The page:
My understanding is there are two divergent approaches
For a sole trader the business owner just pays personal income tax like any other person. There is no tax deduction for the business owners personal income tax so your accountant does not need to see it in the accounts. It is paid out of owners equity and need not be shown in the the business accounting software at all as described by Tut
For a sole trader personal income tax is likely to be the largest bill paid particularly if a business is growing. The bill can be paid almost 2 years after the income is earned. For a sole trader business working capital is the same thing as personal cash flow and if not adequately planned for, cash flow could result in insolvency or at least unexpected business costs. With this perspective sole trader income tax provisioning can be set up in an analogous manner to a company as described by AJD and PAYG Clearing - #24 by Patch
Both are reasonable approaches. With a stable income the benefit of option 2 is reduced as the tax authority already collects provisional tax (which is a reasonable estimate when business income is stable). Option 1 is less accounting work but option 2 is not that hard to do either.
Both are contrary to law or regulation in some jurisdictions. This is why qualified local advice is necessary.
Net profit is generally considered to be before tax.
Mmm, net profit as far as I am aware can be before and after tax. In Manager in its most basic setting in the P&L it is after tax…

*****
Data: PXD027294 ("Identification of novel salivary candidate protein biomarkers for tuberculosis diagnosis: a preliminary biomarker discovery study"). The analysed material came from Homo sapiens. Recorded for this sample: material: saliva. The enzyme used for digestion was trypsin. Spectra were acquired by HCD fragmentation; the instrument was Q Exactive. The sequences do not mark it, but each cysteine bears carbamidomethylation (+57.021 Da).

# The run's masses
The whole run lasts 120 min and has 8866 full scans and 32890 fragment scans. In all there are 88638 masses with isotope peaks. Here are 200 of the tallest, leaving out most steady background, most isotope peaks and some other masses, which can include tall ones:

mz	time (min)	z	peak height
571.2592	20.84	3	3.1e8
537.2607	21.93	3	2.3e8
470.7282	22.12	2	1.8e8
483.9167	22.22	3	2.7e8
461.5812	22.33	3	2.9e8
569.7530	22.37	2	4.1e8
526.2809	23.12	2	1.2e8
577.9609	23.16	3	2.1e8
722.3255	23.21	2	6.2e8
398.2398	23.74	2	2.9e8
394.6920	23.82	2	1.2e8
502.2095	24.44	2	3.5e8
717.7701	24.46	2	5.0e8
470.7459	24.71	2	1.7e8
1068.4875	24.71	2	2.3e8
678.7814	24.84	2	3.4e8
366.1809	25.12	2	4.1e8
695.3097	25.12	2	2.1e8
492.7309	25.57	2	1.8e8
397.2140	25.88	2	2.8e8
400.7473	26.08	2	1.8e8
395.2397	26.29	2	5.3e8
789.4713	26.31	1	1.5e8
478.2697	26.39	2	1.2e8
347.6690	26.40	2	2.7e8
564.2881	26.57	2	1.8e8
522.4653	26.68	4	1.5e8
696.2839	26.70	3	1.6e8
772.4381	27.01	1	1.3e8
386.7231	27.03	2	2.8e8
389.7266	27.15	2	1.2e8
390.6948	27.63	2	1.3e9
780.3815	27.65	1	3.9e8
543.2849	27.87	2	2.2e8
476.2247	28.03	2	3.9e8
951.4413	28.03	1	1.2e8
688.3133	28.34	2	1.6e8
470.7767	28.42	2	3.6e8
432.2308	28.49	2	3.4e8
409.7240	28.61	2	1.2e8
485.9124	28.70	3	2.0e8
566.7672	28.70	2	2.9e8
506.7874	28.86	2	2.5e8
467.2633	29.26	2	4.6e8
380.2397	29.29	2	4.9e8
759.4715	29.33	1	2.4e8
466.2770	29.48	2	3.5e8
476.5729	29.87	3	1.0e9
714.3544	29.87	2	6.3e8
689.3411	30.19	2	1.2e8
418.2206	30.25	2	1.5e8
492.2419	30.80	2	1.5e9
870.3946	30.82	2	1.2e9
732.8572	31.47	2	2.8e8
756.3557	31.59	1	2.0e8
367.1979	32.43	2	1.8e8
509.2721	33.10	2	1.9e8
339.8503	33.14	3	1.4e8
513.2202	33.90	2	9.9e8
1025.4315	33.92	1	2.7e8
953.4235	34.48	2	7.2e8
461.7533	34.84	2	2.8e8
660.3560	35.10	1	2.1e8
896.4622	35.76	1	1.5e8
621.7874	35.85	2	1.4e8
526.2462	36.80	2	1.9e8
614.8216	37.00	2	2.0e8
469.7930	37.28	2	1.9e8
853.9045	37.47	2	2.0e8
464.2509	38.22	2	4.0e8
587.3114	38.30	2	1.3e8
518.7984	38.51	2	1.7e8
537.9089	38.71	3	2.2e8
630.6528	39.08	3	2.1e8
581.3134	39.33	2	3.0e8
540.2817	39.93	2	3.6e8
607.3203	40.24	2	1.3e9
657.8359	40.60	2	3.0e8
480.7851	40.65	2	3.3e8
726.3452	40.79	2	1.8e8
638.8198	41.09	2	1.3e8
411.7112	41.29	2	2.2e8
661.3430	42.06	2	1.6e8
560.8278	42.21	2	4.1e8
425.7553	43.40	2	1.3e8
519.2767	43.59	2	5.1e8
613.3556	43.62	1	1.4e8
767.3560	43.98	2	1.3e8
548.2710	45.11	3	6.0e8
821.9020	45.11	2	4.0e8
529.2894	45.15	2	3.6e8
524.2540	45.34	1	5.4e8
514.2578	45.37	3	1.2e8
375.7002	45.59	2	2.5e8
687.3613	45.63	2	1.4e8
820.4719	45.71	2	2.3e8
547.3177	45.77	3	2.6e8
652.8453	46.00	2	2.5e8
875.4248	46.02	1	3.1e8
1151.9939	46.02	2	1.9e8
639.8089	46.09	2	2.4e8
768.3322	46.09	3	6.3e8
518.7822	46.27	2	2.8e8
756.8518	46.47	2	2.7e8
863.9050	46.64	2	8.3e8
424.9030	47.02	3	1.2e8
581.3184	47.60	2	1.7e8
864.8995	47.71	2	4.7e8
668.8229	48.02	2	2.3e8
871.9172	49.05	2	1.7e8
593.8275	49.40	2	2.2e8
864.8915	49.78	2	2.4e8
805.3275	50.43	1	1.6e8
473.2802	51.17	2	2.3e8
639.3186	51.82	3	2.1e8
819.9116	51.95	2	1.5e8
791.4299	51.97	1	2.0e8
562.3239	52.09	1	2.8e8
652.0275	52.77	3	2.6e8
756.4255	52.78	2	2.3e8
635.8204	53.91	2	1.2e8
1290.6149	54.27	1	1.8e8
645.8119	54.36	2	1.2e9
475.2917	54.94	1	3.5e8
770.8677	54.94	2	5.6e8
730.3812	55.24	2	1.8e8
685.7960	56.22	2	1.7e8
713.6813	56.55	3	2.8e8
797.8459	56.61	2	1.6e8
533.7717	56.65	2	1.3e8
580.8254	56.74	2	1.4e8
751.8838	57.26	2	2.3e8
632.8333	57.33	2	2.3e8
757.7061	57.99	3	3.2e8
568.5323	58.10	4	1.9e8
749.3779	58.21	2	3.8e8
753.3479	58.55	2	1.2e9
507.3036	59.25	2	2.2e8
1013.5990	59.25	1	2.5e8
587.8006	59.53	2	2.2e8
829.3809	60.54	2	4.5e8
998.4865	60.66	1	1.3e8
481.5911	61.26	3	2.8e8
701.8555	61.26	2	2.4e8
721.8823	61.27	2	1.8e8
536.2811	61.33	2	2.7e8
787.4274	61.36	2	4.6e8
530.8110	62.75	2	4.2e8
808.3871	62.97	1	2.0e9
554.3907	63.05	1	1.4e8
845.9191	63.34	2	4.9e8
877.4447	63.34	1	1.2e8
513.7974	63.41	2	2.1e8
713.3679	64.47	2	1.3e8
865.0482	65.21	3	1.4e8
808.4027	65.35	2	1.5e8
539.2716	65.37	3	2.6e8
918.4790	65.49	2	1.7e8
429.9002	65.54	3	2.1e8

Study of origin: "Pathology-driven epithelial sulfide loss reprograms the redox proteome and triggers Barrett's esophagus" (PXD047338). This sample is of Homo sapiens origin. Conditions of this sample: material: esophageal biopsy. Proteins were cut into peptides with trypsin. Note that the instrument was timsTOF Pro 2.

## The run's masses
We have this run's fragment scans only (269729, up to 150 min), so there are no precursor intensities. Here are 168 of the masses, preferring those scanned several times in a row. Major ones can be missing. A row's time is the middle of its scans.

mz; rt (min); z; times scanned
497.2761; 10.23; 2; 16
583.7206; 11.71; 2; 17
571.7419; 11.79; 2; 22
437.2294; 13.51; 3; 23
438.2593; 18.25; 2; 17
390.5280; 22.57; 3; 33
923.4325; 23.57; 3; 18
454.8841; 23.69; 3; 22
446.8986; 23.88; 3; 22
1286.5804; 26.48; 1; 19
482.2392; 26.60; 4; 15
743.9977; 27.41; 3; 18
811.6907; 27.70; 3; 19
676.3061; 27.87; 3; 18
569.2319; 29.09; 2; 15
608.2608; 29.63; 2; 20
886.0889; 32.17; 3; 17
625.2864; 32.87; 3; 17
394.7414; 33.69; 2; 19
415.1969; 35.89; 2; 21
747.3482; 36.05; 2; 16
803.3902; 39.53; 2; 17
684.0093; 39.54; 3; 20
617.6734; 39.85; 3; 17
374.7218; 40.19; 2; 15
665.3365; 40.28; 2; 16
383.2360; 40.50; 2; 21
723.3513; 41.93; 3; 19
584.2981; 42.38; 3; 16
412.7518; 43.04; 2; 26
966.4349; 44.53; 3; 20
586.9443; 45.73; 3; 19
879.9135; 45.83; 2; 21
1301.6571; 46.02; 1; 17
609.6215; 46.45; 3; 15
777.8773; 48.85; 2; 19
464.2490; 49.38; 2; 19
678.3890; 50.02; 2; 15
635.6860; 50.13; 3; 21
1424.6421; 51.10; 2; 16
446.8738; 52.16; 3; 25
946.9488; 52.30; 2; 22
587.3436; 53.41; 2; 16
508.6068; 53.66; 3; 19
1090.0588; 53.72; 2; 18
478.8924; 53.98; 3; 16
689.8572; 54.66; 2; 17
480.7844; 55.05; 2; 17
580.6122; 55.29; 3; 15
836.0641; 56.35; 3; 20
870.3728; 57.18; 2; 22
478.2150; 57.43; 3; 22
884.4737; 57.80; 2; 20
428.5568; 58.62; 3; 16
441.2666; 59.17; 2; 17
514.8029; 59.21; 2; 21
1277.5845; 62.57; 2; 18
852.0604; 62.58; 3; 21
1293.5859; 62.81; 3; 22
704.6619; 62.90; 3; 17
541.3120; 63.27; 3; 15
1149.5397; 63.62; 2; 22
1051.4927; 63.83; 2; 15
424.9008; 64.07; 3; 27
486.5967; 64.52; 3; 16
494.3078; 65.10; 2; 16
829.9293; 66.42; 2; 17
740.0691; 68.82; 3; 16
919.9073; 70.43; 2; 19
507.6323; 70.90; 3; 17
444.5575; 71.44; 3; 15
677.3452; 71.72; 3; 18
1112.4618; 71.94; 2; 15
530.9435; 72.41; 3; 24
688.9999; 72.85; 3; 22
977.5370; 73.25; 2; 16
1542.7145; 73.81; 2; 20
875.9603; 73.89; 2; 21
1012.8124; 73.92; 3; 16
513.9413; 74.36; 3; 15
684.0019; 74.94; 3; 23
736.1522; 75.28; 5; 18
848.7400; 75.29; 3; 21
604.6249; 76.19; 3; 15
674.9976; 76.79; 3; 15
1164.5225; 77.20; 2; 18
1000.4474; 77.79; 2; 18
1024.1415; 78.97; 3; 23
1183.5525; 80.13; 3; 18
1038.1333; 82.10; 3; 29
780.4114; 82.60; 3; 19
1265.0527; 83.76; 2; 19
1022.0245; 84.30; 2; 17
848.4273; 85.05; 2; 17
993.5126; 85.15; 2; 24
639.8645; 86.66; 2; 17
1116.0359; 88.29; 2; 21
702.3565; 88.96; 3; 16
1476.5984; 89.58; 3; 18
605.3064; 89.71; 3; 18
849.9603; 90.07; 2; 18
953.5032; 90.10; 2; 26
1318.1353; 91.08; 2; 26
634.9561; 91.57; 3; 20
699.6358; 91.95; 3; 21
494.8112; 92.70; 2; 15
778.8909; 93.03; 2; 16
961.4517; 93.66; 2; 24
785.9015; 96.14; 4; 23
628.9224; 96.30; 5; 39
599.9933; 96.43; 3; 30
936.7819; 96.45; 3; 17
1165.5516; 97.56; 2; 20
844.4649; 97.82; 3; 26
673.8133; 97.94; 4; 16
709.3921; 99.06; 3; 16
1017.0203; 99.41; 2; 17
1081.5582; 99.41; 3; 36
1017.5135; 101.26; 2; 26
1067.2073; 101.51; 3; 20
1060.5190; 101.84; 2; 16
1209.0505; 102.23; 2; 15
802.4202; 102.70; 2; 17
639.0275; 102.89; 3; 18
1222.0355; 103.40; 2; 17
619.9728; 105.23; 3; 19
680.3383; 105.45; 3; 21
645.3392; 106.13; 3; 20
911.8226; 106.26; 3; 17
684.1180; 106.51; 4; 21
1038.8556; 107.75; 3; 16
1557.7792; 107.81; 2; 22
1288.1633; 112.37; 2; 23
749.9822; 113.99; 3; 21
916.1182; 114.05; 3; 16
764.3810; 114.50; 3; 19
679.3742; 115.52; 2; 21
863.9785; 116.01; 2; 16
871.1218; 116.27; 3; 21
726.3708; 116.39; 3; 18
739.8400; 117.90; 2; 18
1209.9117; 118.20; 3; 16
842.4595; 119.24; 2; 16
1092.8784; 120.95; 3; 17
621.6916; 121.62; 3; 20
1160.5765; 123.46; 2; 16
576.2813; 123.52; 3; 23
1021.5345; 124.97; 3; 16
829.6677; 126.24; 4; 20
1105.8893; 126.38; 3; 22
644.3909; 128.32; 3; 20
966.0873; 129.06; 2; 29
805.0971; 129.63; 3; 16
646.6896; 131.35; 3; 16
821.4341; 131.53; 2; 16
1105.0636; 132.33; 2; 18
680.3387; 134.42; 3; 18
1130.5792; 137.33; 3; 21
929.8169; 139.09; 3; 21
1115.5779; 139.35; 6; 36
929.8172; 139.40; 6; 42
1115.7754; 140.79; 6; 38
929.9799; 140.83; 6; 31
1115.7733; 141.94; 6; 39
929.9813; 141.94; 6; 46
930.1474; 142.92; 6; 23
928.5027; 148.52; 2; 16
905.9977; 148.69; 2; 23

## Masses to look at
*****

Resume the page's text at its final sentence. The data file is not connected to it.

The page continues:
As for paying one-self a salary and deduct it as a business expense as sole proprietor you are right that this mostly is not acceptable by tax authorities. One’s pay is indeed the profit (sales minus expenses) the business makes at the end of the year. The taxation in such case is after profit as technically a simple personal income tax. So possibly one more reason to establish and LLC even when small.
I am not sure where you get this idea. The default P&L statement in Manager is a very straightforward Income - Expenses = Net Profit. Modifying this to distinguish profits before and after income taxes can easily be done, but requires the addition of intermediate totals, new accounts, and possibly new groups to the chart of accounts. It also requires overriding the default Net Profit/Loss total that appears automatically as the final entry of the default P&L statement.